Moving past the heraldry, and non-heraldry, on the façade of the Institut Laurent, we found ourselves being led down an alleyway which was covered with all kinds of graffitied artwork. It is named Werregarenstratt, but everyone just calls it Grafittistraatje. The city has designated this walkable alley as a space where graffiti paining is not only allowed, but encouraged! It is very colorful, and some of the artwork shows a lot of skill and imagination.
Nonetheless, one of the pieces that caught my eye was not very large, but because it was "on" a shield, it attracted my attention. (See my post of November 2, 2020 for a more complete description of how this works on me.)
See? Shield, surmounted by a coronet. Instantly attractive to all but the most jaded heraldist. But what's happening on, and even more off, the shield?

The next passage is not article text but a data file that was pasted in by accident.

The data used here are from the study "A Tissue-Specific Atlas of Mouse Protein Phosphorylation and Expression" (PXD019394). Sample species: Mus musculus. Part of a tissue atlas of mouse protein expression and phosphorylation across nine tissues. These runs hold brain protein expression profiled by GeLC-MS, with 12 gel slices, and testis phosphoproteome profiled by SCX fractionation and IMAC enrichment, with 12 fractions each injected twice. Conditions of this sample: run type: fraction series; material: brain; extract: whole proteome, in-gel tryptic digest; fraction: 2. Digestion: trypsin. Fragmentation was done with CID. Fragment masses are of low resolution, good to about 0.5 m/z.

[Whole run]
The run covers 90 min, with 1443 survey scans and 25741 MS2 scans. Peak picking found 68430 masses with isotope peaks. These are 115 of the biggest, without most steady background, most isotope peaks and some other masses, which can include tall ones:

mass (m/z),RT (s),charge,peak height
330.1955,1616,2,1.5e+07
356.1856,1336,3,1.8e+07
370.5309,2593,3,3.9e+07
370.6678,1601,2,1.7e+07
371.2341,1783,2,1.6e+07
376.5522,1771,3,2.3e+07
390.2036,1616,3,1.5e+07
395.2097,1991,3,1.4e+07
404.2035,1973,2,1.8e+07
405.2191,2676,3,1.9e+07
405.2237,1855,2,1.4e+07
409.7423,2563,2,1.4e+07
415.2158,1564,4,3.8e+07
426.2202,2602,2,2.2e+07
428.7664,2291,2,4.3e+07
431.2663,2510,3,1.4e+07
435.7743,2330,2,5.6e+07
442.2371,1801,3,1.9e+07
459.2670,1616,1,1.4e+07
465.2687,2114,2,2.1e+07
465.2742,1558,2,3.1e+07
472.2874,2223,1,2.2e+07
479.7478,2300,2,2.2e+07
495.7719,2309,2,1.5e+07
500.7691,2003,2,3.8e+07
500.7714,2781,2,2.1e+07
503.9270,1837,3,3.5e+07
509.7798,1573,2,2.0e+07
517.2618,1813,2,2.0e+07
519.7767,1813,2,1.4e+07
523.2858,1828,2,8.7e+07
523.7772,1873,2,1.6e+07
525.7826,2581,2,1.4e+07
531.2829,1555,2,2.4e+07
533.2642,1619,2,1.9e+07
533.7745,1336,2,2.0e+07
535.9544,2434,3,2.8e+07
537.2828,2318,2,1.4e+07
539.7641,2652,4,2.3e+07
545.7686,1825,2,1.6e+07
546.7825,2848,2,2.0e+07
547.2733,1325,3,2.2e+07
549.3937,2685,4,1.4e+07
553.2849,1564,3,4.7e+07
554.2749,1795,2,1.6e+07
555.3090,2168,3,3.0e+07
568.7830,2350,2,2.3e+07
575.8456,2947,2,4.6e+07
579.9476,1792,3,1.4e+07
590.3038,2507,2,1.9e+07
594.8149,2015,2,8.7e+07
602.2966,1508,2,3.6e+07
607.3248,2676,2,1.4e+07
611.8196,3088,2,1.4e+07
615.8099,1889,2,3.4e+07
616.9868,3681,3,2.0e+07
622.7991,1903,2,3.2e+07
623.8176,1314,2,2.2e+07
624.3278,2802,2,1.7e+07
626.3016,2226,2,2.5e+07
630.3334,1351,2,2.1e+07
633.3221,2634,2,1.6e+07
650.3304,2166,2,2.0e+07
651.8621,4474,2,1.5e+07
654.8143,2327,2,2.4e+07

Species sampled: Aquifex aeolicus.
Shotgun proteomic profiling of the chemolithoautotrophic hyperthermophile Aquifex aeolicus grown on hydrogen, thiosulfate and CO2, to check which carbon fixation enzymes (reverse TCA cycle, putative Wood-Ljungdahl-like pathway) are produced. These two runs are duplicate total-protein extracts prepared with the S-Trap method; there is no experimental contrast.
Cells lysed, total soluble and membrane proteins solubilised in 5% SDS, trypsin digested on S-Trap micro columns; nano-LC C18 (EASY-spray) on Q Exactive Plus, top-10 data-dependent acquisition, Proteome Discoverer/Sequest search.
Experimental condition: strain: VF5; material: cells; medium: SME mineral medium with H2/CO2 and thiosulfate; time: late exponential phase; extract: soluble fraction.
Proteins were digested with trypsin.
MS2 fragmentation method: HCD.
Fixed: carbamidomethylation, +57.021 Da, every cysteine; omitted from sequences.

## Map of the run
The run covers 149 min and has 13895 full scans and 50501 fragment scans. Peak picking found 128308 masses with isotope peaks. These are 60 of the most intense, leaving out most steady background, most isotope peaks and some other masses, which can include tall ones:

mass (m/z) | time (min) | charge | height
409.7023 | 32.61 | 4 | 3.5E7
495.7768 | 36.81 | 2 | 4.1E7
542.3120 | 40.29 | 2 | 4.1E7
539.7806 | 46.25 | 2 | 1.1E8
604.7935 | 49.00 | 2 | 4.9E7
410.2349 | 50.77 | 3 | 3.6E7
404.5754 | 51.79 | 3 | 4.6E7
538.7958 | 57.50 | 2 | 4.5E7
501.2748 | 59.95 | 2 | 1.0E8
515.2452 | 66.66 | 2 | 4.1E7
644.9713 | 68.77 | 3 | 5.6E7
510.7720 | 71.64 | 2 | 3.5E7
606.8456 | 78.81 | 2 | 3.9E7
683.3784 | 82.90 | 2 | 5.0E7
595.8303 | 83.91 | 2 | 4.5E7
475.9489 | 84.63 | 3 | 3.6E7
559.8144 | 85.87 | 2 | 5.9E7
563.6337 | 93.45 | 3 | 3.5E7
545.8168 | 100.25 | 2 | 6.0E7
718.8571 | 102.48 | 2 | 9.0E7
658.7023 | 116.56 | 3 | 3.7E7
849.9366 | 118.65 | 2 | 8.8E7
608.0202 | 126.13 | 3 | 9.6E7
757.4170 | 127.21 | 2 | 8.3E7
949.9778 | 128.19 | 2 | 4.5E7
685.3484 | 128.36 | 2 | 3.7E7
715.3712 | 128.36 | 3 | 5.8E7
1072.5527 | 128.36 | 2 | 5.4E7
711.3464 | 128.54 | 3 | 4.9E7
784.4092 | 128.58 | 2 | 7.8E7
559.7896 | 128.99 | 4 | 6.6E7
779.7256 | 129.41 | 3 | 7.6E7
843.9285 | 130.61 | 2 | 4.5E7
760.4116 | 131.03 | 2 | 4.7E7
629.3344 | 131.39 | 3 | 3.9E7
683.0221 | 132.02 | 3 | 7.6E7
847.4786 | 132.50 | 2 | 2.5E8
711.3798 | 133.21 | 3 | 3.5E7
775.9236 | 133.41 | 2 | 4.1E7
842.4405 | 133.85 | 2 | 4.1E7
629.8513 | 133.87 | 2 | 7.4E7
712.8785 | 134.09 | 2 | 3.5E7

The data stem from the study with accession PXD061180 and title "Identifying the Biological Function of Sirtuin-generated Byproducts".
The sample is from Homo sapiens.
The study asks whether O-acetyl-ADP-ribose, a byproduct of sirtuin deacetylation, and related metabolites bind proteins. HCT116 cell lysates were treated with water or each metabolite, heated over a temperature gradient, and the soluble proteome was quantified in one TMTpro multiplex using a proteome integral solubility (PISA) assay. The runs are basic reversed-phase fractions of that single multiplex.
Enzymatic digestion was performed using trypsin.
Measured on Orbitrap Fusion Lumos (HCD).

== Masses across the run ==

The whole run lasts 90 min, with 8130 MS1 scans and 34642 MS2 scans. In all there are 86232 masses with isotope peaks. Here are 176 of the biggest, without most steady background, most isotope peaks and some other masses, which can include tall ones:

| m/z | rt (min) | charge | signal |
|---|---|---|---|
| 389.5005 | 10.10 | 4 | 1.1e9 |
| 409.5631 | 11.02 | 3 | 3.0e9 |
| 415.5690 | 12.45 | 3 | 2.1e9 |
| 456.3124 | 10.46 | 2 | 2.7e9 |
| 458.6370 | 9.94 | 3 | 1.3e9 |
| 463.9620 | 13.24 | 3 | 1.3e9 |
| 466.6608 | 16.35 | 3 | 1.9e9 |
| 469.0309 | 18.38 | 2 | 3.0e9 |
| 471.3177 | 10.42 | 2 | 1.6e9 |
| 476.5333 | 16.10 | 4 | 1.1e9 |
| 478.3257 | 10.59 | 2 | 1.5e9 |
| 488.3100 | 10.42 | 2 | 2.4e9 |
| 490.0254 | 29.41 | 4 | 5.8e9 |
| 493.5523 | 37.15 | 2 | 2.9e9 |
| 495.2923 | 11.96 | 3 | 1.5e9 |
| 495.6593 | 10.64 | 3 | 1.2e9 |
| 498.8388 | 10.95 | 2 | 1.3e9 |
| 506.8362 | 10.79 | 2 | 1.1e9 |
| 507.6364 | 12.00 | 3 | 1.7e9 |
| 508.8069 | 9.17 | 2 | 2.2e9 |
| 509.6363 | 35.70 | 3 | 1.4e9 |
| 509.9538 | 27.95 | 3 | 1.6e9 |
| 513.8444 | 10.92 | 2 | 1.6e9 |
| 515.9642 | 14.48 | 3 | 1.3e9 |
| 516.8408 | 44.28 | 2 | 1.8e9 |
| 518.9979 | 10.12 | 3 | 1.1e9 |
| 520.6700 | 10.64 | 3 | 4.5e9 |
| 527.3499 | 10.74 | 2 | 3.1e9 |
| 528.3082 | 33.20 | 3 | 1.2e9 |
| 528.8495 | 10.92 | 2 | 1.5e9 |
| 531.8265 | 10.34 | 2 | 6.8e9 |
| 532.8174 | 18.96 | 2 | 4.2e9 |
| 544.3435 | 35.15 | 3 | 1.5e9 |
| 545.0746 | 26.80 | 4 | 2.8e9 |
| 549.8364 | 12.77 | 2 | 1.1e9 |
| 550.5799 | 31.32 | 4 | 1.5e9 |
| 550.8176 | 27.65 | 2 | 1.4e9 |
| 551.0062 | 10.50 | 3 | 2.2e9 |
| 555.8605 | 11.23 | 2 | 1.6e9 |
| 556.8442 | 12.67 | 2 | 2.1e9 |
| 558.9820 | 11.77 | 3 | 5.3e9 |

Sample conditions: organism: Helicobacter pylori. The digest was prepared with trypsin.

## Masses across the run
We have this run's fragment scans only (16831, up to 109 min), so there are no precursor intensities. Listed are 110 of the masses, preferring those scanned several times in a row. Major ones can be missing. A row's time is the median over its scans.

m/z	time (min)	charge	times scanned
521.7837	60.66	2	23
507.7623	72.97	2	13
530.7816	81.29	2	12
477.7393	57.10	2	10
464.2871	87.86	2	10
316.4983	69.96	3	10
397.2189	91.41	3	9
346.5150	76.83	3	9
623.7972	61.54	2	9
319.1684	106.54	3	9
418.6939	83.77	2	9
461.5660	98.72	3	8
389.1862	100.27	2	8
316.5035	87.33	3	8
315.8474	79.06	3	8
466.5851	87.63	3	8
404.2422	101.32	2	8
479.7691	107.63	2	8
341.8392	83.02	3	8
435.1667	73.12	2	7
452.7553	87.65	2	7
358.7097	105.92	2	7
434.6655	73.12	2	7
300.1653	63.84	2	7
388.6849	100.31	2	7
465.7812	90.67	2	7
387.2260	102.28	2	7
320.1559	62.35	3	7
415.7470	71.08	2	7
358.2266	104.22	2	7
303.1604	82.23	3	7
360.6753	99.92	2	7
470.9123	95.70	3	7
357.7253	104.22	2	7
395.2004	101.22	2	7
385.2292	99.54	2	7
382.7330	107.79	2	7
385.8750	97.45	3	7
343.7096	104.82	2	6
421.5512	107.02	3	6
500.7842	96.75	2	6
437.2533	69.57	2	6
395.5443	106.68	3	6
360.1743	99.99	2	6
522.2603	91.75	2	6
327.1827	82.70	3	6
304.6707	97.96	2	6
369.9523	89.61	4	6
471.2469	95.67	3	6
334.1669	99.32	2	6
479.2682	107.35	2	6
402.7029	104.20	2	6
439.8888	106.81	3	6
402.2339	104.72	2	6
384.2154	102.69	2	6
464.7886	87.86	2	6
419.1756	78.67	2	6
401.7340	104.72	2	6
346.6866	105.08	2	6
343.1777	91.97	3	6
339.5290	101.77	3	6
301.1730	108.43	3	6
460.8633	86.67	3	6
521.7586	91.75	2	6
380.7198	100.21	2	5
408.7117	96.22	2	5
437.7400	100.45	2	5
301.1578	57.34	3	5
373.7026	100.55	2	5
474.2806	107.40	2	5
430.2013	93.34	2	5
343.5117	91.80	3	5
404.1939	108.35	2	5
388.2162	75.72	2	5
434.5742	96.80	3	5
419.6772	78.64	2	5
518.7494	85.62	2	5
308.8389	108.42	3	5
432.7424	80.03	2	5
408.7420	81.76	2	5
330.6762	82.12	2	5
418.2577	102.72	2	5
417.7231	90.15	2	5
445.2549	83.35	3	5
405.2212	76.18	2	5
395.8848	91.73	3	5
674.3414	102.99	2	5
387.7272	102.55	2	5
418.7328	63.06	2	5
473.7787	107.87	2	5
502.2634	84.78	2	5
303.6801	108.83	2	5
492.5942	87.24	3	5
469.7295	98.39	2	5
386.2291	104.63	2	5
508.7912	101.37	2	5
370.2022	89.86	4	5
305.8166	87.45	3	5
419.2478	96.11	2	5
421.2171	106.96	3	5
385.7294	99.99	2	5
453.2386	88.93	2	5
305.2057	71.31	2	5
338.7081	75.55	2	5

The critter on the shield looks more like a ram statant to me than it does an heraldic bonacon,* but what's the deal with the, umm, "ejecta" flying off the shield to sinister?
Is it heraldry? Or is it a political statement, one that I, as a foreigner there, don't quite catch?
In some ways, it really doesn't matter. It is a statement, artistic or political or whatever, that uses heraldic imagery to make it's point. Thus demonstrating that heraldry, in one form or another, is still alive and kicking here in the 21st Century.
* As we learn in Monsters Of Heraldry by Donald R. Barnes: "The BONACON has a body and head like a bull, but with a horse's mane. It curled horns are useless for attacking, so (as it retreats) it releases the contents of its large intestine, and this fiery excretion covers 3 acres (that's 1.2 hectares if you want it in metric) and burns to a crisp anything or anyone in that area." Not something you'd want to stand behind, then.